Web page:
When it comes to sustainability, water based systems are certainly exempt from impending regulatory changes that seek to phase down use of HFCs in the fire suppression industry. There are two main technologies in aqueous protection – sprinkler systems and water-mist systems.
Water sprinkler systems have provided effective fire protection for over 150 years, but they are designed to control a fire, not necessarily extinguish it. Sprinkler systems allow occupants to evacuate while enabling fire fighters to enter the building. However, one must consider that release of water onto valuable electronic assets is likely to cause significant damage, additional to the fire itself. Also, consider that the heat generated and smoke accumulation in advance of water sprinkler discharge will have already caused substantial damage to the valued electronics.
Water-mist systems are distinguishable from traditional water sprinkler systems in that they use less water than conventional sprinklers to develop very fine sprays and subsequent small water droplets. Nevertheless, water mist systems release a substantial quantity of water into a protected space. Originally developed in the 1940s for marine applications, these systems suppress fire through water’s high-heat capacity, reducing the heat of the flame and surrounding area, and displacement of oxygen by evaporation. Water mist systems are well suited for control of large energy fires but a large fire is the last thing one would want in a data centre. Small (<5kw), hidden or obstructed fires, typical for data centres, have proven to be difficult for water mist systems to extinguish.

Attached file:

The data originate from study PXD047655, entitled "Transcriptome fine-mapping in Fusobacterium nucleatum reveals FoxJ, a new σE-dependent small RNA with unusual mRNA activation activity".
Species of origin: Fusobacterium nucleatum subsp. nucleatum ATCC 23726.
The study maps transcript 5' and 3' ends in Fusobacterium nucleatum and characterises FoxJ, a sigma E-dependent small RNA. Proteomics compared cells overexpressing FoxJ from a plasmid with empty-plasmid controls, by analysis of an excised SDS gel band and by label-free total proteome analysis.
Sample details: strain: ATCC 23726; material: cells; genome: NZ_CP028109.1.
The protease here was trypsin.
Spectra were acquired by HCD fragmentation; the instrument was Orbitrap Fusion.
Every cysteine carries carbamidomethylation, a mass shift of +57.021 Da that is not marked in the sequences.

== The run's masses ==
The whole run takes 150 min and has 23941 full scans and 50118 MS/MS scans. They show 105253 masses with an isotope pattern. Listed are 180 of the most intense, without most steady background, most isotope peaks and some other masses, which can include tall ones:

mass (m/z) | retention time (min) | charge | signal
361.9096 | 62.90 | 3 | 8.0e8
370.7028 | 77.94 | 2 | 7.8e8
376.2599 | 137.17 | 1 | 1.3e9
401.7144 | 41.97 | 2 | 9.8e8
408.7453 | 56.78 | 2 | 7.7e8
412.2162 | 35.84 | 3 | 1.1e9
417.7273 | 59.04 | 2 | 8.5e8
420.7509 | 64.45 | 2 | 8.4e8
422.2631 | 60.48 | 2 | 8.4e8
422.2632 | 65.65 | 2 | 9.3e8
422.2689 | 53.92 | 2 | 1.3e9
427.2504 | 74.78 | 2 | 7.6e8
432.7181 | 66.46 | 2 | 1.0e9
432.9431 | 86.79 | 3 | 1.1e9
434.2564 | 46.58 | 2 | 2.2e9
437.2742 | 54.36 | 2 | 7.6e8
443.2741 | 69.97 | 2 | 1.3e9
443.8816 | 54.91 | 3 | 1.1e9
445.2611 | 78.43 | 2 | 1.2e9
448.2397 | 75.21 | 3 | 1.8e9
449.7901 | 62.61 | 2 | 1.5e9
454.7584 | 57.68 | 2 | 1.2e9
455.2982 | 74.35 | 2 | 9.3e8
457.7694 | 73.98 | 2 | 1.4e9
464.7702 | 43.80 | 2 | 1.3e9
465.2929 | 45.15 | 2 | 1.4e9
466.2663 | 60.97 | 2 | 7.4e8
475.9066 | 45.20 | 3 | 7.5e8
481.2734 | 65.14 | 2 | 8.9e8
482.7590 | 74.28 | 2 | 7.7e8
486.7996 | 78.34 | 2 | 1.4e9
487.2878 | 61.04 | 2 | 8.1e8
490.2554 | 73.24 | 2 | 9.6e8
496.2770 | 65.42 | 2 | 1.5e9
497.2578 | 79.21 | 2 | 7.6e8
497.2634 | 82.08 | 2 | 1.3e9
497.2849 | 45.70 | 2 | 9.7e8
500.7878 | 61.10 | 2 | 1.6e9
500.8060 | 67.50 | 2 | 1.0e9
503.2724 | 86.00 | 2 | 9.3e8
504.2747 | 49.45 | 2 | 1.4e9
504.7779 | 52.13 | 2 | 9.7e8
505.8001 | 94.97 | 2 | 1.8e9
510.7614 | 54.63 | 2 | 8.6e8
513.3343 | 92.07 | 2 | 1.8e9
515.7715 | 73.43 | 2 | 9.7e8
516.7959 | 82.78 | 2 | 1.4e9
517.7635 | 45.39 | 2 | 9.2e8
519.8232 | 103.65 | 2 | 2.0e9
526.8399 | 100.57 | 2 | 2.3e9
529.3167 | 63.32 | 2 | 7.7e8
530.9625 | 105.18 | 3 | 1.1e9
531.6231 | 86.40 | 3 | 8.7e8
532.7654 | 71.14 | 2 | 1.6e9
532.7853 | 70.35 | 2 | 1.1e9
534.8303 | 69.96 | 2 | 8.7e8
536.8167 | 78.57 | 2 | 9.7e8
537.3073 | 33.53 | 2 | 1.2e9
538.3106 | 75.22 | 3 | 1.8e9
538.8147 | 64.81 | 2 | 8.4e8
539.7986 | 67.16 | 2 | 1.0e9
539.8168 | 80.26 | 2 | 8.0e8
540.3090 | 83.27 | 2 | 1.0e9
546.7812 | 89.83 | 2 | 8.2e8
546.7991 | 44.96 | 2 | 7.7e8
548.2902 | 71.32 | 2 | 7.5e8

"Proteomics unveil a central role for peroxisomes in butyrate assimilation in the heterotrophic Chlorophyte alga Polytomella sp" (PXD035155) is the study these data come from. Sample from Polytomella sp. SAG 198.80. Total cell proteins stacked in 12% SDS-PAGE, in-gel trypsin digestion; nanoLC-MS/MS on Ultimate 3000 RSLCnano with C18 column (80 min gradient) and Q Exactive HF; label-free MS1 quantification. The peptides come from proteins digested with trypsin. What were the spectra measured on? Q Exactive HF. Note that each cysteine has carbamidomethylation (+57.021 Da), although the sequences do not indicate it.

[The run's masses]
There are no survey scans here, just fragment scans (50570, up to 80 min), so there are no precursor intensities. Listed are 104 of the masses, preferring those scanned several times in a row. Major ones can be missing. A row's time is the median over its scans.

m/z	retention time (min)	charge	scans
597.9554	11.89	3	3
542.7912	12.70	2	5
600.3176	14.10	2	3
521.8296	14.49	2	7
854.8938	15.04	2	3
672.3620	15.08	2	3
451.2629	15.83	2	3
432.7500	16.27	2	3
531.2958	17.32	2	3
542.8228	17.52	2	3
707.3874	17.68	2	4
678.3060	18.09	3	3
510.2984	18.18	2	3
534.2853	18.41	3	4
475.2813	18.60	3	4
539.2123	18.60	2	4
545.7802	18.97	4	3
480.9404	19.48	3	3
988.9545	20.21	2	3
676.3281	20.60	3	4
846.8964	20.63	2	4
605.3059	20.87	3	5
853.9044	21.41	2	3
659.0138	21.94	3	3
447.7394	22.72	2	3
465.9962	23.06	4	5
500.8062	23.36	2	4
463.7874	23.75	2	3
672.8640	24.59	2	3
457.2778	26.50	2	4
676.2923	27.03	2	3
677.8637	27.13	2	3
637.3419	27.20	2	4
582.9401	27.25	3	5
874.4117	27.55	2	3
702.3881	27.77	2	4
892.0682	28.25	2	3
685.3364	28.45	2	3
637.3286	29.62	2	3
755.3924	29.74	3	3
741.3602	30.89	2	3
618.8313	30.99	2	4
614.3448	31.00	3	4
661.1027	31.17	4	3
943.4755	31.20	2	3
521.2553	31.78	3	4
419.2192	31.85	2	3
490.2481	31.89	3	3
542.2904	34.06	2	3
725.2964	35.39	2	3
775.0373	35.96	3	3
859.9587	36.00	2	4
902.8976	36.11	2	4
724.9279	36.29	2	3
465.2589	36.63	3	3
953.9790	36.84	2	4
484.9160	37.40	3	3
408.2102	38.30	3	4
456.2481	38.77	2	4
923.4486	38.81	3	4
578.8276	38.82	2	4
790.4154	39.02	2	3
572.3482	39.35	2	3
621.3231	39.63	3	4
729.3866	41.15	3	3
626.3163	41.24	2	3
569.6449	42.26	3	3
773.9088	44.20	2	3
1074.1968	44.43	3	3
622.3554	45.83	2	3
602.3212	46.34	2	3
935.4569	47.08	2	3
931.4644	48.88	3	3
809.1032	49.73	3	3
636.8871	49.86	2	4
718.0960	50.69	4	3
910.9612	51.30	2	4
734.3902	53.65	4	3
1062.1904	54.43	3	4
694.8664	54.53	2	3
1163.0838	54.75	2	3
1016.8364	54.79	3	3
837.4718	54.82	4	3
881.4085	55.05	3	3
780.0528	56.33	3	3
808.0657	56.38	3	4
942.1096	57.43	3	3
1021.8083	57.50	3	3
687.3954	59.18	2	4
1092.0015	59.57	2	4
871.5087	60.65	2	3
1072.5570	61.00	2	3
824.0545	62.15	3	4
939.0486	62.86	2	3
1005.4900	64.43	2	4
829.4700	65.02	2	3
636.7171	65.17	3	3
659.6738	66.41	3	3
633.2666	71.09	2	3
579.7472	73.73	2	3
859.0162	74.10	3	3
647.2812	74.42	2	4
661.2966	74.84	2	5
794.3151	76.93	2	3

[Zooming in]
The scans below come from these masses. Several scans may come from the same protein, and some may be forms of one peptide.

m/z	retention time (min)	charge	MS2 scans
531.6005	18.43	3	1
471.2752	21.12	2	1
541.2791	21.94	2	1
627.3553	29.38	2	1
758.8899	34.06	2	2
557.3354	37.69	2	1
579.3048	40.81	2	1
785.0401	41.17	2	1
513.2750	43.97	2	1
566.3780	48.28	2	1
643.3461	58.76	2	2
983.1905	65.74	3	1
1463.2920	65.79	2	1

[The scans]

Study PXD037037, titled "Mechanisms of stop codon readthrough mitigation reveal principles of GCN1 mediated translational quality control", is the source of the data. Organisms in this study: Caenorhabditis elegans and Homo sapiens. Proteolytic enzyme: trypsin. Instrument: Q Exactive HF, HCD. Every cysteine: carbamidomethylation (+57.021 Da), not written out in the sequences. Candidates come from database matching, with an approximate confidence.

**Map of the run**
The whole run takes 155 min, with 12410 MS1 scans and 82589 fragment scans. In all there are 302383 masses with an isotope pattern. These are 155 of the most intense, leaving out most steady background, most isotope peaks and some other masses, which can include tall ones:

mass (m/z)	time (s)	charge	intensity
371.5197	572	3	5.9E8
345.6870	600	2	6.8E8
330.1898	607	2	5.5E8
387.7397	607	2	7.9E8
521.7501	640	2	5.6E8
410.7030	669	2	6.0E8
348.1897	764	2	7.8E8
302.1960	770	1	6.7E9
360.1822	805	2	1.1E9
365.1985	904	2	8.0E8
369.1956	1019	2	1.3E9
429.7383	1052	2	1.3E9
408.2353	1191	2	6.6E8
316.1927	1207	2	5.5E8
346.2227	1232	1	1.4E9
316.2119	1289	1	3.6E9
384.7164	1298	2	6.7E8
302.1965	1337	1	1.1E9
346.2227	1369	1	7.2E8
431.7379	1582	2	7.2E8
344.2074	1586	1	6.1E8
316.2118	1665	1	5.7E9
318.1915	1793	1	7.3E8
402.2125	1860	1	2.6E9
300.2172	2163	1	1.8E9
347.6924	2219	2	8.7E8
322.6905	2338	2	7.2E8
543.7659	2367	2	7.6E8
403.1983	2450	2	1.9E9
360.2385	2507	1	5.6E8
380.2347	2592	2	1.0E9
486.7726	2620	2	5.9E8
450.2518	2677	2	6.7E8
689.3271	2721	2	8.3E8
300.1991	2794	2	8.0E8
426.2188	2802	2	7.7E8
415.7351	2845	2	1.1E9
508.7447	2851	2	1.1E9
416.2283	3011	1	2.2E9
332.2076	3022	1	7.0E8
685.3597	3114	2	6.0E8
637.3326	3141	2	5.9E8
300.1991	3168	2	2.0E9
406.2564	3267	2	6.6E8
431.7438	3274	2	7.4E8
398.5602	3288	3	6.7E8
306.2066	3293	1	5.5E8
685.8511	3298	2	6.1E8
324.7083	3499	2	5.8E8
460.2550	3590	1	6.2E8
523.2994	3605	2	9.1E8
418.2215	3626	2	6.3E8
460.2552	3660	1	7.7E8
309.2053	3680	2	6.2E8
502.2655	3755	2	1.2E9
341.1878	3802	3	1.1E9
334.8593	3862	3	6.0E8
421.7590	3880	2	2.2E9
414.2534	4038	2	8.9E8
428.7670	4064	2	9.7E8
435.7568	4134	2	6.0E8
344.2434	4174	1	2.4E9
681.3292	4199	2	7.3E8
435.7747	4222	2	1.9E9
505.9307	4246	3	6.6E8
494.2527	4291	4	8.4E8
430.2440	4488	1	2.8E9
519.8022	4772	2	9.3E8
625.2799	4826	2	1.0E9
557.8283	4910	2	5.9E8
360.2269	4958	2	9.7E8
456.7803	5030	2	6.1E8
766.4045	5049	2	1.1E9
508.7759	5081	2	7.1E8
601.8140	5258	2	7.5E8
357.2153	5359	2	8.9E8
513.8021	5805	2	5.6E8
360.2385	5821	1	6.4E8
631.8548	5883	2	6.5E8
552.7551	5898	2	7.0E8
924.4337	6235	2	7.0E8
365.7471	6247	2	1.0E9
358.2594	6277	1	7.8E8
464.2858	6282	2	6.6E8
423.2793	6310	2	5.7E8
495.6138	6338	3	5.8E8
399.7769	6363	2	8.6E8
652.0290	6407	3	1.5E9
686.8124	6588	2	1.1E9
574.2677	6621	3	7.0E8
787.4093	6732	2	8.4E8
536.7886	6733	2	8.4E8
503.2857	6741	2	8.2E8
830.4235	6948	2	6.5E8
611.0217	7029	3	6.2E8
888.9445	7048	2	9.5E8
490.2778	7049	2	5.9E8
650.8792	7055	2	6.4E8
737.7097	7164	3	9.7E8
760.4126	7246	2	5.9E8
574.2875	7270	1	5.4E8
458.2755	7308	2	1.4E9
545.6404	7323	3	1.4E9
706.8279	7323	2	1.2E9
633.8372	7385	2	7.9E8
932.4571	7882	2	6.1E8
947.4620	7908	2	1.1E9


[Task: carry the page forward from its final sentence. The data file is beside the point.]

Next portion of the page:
Prior to a water mist system being specified for data center protection, purchasers should satisfy themselves by asking the following questions:
- Will the system extinguish the fire or simply control the fire? Will the system be effective on hidden fires?
- Will recommended humidity thresholds within the data centre be exceeded?
- What is the impact of water vapour and residual moisture on sensitive electronics and high value assets?
- How much damage will occur over the duration of the longer system discharge, from heat and the generation of smoke?
- What is the potential down time associated with clean up after the fire incident?